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Emotionally Healthy Twins: A New Philosophy for Parenting Two Unique Children Paperback – February 12, 2008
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"[A] wonderful resource.”—Staten Island Advance
“Will become the standard reference for parenting twins.”—TWINS, October 2008
“Will become the standard reference for parenting twins.”—Twins, July 2009
About the Author
Top Customer Reviews
Dr. Friedman's discussion early in the book about the "twin mystique" sets the tone for her later observations and parenting suggestions. This "mystique" is a set of faulty ideals about twins that are held in popular culture: they inhabit their own private world that only they hold the map to; they feel lost without each other and want to preserve their twosome status into adulthood; one always knows what the other one needs, therefore twins are "each other's predestined partner and confidant."
I consider myself a thoughtful, educated and empathic person and parent, and never thought I'd fall into the mindset of this mystique, but this book totally challenged many of my beliefs about twins. And I thank the author for that! I don't pretend to know what being a twin is like, but I now know a lot more about the issues surrounding their healthy development. Friedman's personal story about discovering the need for alone time with each twin really struck an instant chord with me. I can't believe (and kick myself hard!) that I hadn't embraced this idea sooner - it's a remarkably simple solution to the overwhelming feeling of not being mom enough for two little ones who need a lot of your constant attention.Read more ›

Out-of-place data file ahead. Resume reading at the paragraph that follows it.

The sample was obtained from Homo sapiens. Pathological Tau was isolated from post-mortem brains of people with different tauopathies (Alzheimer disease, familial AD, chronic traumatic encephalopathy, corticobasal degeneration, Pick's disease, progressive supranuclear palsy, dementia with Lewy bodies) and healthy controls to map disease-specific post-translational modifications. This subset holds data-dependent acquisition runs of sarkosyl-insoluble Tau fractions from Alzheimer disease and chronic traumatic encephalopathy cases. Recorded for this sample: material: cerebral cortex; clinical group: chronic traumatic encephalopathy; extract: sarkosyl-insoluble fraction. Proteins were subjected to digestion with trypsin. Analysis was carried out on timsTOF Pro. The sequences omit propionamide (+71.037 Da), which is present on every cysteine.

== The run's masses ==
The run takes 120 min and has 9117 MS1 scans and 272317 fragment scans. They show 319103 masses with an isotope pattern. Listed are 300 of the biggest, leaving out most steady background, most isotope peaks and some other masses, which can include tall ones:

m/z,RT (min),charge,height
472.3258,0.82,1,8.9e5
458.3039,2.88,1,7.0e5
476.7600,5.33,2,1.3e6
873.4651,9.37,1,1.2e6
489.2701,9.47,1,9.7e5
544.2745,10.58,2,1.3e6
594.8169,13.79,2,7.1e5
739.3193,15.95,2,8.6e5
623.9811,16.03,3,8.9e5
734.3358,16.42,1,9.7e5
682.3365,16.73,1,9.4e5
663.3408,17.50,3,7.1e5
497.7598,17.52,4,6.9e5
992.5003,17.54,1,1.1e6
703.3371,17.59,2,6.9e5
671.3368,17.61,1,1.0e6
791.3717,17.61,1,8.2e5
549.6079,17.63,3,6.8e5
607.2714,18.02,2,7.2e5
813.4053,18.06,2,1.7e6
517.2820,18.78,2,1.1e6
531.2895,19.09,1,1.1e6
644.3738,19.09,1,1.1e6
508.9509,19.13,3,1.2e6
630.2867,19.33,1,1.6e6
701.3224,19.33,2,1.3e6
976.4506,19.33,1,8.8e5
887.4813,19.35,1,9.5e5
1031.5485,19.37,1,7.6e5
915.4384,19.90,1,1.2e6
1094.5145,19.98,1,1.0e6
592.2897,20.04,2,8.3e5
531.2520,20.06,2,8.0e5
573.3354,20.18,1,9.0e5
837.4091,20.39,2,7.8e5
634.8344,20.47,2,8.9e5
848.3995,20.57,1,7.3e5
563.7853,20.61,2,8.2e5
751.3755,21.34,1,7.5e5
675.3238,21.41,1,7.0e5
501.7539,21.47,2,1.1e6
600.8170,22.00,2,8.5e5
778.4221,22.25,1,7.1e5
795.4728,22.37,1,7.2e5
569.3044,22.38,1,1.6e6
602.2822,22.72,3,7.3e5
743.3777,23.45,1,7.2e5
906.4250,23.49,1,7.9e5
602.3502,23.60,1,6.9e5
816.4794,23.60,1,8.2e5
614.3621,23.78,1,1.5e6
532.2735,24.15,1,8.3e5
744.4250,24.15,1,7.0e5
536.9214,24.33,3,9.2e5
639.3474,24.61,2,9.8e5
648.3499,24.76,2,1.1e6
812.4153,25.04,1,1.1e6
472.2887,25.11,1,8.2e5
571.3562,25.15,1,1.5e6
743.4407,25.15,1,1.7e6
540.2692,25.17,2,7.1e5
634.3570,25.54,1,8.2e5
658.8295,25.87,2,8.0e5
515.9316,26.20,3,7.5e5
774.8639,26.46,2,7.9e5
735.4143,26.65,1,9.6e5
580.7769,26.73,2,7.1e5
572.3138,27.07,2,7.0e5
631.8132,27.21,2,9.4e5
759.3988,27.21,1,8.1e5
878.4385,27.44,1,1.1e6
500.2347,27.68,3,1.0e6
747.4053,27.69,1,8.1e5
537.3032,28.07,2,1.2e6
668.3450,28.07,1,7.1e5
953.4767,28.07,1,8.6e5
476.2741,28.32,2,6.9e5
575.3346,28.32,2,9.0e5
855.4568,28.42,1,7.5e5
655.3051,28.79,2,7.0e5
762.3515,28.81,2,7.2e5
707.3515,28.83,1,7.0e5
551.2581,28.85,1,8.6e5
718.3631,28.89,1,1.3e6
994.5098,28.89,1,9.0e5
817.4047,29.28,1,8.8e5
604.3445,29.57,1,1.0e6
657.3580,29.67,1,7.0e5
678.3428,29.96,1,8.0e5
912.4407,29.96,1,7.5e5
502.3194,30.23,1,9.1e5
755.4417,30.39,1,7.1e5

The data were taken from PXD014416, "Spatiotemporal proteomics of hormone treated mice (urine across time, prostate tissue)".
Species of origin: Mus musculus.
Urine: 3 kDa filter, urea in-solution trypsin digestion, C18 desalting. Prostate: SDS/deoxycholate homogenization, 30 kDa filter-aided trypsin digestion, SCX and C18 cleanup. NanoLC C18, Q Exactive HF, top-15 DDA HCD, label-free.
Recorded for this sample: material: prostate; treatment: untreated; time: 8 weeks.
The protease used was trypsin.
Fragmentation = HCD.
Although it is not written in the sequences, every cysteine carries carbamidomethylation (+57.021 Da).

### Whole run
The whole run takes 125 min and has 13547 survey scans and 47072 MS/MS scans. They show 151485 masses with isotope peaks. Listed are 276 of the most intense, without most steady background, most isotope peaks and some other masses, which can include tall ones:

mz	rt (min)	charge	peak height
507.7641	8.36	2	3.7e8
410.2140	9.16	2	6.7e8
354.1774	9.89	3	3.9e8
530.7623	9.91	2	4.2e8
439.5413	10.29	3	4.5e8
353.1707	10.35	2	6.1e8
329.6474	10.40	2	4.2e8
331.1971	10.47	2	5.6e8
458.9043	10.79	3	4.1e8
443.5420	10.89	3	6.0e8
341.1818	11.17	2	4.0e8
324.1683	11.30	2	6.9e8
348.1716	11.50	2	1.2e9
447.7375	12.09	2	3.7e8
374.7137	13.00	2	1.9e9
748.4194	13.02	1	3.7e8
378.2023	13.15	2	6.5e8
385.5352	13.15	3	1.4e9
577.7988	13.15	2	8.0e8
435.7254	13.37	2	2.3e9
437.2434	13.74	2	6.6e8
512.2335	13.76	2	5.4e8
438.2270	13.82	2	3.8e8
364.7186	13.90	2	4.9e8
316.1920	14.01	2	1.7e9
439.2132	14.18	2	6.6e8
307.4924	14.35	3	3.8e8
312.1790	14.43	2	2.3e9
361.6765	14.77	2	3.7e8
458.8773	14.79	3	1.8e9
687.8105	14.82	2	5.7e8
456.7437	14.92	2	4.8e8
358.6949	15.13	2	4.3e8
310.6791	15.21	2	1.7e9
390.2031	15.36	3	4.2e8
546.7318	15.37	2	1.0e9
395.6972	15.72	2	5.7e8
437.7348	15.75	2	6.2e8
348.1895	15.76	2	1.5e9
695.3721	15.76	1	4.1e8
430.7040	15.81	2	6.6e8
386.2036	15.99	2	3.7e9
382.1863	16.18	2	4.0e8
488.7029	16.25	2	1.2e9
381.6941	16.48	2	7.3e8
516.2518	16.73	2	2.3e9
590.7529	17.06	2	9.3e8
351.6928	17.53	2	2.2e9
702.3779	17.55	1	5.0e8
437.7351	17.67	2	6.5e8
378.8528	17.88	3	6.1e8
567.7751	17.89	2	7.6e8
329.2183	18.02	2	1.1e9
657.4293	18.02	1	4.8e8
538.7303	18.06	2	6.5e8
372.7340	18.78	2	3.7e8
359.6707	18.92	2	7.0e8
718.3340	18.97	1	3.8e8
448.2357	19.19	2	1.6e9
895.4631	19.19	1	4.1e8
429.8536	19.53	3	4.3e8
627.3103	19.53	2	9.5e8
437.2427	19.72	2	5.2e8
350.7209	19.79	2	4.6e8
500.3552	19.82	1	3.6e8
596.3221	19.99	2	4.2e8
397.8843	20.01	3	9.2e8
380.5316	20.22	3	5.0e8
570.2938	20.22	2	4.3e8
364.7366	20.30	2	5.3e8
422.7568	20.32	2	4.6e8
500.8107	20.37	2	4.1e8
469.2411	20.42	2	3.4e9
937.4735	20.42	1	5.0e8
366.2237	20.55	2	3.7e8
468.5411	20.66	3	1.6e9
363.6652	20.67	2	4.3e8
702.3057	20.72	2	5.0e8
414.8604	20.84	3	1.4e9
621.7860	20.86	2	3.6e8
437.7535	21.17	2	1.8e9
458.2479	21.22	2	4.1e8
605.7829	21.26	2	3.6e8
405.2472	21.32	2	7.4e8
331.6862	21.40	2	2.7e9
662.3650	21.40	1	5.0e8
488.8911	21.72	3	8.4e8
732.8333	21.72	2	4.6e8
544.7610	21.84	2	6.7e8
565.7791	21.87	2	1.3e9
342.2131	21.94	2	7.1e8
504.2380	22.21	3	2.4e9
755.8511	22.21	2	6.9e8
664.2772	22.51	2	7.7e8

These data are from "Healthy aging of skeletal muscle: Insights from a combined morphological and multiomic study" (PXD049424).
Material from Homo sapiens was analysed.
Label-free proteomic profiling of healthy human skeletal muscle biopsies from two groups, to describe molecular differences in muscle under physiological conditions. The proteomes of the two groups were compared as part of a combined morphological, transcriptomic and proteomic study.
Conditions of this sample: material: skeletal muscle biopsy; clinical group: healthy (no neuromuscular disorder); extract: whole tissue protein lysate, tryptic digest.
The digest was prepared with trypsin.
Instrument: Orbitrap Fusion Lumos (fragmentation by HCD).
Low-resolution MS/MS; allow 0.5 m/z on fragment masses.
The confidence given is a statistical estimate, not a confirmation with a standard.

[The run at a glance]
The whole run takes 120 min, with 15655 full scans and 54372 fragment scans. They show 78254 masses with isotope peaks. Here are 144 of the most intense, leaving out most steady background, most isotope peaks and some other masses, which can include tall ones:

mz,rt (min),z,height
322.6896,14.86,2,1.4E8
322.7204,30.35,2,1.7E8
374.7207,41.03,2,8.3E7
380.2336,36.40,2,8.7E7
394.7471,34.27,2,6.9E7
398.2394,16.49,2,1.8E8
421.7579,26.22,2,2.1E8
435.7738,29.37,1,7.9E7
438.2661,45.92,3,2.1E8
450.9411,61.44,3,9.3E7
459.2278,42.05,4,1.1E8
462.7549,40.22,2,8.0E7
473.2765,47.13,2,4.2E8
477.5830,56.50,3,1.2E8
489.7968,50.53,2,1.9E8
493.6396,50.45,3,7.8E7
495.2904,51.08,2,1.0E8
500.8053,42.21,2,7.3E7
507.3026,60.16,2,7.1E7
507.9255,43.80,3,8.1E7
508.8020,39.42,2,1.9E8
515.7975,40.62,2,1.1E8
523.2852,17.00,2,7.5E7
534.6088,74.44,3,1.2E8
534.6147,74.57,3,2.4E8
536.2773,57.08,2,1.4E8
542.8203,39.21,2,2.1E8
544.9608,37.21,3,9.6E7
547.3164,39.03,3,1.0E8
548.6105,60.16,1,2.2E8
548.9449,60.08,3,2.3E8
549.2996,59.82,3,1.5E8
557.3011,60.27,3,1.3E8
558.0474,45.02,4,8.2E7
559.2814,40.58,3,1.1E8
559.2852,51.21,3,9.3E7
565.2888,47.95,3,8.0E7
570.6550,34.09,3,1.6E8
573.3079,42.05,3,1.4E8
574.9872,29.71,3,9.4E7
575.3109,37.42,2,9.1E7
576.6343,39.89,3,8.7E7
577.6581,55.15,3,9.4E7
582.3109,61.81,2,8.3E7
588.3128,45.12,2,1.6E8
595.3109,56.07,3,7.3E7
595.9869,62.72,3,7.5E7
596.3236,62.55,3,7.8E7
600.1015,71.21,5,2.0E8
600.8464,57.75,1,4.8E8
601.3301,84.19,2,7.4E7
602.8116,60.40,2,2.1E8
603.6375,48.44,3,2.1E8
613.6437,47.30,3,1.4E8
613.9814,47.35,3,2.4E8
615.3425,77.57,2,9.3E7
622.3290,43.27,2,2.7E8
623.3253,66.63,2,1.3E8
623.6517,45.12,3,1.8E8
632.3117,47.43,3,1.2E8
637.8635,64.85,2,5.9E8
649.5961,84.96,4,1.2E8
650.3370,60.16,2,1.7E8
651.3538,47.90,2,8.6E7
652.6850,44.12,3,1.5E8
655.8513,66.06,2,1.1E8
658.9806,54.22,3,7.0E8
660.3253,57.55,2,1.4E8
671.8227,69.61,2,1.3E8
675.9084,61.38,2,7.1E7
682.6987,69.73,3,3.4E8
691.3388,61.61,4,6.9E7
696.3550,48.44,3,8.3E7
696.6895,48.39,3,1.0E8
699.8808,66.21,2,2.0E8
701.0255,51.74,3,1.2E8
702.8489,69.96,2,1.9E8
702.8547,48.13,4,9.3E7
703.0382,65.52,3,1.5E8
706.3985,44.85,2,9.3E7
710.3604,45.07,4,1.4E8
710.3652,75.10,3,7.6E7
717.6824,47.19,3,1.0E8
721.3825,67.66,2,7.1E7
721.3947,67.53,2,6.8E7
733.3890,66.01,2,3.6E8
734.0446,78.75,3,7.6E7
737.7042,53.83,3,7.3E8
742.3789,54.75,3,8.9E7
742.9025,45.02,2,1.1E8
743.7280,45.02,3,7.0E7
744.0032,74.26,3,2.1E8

PARENT-TO-BE: I have wonderful news! Brad and I are going to be the parents of two babies!
MOTHER-IN-LAW: What do you mean? Are you saying you're having twins?
PARENT-TO-BE: Yes, but we're already thinking about them as two separate children, because that's what they are: two separate babies born at the same time.
MOTHER-IN-LAW: What's wrong with calling them twins?
PARENT-TO-BE: Nothing's wrong with it. It's just that Brad and I feel strongly about relating to our babies as two distinct children rather than as a pair. And we hope that our friends and family will treat them as individuals as well.
MOTHER-IN-LAW: Hmmmm. Okay, well congratulations, anyhow!
"Two separate babies born at the same time" -- if only there were a more succinct way of saying that. Oh, wait, there is --- throughout much of the book Friedman uses the term "same-age siblings". The term would probably be less grating if she said something like, "I'm using this term interchangeably with the term 'twin' to drive home the point that they don't need to be treated like a pair anymore than non-twin siblings." But instead we're left to guess at the reasoning behind her goofy coinage. Other than language weirdness, here are my other problems with this book:
* She gives no consideration to a cost/benefit analysis of her favorite prescription: alone time between a parent and one twin.Read more ›
I think hers is the best, most well-reasoned out argument for putting twins in separate classrooms that I've come across. I'm intrigued by the suggestion of giving each twin his own birthday party (although I am thinking, for budget reasons, in our house maybe we'll just start out with each twin getting his own birthday cake).